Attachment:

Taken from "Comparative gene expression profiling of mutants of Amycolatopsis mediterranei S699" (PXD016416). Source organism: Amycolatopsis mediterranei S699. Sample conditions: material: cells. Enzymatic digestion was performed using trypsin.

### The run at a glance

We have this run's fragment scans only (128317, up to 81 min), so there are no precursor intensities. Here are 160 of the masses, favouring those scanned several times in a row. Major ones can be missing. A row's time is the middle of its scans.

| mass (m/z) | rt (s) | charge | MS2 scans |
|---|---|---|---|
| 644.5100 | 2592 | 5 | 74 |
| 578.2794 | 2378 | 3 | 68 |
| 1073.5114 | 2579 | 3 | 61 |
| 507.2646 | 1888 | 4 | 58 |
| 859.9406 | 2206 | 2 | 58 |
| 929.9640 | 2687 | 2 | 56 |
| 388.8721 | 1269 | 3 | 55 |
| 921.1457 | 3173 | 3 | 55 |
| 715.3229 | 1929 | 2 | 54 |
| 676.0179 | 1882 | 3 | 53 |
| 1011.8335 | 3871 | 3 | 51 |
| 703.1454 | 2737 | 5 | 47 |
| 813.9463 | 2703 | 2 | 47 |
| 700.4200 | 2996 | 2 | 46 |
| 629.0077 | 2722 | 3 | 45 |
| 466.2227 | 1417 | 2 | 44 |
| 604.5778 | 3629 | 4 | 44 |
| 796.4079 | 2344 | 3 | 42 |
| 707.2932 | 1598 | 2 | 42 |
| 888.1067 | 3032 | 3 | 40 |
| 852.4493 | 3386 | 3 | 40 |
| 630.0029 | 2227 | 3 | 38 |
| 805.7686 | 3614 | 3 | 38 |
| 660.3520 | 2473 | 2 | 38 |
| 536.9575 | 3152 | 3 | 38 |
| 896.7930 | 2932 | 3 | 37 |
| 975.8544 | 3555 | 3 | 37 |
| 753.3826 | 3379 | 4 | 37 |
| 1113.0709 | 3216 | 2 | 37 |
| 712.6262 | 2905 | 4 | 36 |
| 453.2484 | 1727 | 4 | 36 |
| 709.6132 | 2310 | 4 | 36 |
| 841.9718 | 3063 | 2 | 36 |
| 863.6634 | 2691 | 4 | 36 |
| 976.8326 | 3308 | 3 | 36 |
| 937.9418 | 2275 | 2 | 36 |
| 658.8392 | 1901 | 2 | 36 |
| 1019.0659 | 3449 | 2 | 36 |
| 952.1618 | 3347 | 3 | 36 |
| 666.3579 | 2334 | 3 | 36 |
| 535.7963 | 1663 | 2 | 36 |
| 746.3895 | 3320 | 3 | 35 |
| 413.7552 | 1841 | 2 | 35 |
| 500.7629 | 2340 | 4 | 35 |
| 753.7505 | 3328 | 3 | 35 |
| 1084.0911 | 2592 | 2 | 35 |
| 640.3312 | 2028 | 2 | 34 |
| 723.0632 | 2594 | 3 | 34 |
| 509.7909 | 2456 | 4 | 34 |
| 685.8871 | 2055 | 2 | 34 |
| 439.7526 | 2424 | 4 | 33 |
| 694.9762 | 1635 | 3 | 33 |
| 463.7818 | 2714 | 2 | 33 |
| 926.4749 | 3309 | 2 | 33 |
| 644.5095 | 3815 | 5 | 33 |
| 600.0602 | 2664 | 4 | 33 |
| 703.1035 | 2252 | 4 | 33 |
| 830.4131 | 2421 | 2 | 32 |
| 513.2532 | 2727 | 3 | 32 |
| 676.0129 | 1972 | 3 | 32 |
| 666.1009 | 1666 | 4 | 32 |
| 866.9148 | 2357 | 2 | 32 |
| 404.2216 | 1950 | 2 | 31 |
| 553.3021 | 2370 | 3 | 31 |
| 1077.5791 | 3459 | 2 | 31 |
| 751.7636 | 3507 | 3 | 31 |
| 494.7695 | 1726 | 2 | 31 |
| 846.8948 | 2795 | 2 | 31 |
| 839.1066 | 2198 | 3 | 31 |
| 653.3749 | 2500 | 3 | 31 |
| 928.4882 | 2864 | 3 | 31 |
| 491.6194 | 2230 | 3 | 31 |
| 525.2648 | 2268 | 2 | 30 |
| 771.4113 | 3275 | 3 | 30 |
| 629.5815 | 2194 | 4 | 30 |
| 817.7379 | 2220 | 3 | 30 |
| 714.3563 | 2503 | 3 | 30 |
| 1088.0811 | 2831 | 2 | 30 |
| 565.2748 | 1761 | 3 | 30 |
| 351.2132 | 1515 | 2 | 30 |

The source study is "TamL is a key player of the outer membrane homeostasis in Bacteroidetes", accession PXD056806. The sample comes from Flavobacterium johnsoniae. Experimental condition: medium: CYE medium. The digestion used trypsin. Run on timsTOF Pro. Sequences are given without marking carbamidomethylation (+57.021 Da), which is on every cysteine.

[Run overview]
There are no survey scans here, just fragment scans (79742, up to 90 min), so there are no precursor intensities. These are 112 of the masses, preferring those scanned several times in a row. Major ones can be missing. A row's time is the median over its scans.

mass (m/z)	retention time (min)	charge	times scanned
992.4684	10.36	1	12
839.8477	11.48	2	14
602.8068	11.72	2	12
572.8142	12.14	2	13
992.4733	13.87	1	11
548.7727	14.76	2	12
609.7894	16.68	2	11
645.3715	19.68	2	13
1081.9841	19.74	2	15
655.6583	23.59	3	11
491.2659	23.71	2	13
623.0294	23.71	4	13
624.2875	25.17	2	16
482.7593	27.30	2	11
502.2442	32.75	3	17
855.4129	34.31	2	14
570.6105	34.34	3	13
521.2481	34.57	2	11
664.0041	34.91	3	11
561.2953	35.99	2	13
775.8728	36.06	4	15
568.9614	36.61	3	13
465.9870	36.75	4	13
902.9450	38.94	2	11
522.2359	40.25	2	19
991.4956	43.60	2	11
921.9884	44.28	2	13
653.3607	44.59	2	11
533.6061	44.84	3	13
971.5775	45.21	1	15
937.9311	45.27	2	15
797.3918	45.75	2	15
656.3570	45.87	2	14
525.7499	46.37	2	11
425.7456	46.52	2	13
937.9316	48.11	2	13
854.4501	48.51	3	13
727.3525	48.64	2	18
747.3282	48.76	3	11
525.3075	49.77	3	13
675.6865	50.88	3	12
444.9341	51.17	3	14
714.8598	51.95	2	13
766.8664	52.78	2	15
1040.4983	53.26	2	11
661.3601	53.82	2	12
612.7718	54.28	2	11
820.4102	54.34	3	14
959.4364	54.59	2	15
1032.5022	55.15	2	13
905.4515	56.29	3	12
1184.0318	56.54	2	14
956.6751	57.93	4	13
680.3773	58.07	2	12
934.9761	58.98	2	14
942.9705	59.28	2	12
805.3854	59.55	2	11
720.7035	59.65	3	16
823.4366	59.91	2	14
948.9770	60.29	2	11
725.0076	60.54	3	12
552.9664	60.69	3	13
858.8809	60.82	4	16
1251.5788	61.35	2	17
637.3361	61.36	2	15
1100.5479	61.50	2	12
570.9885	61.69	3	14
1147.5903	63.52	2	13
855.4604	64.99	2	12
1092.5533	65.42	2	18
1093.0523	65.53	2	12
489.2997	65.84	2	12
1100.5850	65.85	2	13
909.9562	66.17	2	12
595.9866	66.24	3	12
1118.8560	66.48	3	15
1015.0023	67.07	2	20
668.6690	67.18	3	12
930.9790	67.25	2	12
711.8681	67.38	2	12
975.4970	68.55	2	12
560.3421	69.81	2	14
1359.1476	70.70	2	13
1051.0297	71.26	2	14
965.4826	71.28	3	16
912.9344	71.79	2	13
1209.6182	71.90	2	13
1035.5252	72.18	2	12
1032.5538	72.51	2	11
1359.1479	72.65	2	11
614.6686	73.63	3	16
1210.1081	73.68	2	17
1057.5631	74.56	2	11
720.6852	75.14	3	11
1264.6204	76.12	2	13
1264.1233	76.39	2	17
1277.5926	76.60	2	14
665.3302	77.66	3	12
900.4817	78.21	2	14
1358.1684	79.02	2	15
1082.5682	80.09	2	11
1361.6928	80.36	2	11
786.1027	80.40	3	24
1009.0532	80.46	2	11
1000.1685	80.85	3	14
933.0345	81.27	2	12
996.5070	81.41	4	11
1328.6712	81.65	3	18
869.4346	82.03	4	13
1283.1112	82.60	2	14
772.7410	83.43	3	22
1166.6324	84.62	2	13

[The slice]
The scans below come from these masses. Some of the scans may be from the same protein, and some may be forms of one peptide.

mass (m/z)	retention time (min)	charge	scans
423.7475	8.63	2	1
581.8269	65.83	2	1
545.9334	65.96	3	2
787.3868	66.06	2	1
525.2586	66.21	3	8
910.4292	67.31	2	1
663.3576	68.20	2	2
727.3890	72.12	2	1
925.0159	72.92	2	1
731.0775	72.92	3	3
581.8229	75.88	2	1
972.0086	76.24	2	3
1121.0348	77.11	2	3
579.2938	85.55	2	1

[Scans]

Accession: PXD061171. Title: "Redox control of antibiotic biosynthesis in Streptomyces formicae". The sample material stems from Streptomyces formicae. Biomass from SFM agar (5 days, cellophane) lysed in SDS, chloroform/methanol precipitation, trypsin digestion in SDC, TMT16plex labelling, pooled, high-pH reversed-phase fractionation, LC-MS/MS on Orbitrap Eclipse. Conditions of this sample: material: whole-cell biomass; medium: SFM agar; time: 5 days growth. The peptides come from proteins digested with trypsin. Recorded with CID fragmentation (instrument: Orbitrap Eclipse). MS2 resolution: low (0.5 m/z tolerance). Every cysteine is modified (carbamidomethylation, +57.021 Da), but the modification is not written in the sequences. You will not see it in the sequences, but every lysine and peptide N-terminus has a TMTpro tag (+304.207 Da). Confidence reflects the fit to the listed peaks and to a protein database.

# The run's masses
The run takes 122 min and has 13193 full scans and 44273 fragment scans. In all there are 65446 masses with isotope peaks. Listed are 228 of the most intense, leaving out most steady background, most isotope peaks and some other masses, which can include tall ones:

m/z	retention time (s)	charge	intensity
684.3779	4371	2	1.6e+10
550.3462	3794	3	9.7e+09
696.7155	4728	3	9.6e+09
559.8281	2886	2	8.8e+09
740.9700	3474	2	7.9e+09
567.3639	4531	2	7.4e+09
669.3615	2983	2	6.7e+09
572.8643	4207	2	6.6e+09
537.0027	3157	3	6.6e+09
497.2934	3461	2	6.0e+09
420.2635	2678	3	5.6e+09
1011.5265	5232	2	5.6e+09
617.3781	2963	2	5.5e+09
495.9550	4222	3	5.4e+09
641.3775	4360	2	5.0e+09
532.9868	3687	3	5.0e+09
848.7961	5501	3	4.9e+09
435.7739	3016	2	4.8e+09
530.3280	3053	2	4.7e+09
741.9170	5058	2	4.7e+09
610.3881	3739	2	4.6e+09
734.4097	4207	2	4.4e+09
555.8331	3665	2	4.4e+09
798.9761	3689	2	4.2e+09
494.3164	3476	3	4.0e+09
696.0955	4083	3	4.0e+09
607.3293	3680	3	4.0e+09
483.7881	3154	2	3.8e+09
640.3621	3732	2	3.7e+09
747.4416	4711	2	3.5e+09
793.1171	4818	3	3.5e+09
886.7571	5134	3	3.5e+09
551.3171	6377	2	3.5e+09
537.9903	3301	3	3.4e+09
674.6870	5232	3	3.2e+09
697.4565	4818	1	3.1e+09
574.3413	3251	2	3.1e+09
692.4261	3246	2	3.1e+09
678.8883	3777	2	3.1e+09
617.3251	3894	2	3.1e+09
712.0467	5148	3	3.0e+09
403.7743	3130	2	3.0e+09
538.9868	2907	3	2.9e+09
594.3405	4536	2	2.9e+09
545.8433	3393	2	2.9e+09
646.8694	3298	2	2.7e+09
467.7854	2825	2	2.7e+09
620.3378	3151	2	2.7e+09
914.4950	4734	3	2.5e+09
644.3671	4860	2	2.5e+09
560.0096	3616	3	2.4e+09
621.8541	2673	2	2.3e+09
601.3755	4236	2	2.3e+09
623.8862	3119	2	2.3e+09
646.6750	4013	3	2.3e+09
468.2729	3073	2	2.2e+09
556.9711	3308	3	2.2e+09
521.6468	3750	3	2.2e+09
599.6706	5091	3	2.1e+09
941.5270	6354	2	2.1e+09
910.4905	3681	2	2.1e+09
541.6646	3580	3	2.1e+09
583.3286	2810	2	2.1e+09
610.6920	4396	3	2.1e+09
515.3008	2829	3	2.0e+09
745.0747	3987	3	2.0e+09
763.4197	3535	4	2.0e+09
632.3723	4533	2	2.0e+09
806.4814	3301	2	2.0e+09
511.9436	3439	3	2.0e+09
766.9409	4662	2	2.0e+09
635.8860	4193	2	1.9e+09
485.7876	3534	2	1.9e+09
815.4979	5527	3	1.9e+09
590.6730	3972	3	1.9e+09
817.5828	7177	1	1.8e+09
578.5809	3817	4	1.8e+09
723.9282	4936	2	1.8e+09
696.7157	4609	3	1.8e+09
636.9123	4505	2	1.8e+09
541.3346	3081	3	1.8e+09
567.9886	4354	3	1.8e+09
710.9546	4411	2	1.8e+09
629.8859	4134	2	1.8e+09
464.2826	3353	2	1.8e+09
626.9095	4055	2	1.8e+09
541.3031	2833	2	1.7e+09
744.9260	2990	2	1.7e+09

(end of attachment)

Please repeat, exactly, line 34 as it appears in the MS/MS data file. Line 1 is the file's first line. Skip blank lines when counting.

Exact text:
| 1113.0709 | 3216 | 2 | 37 |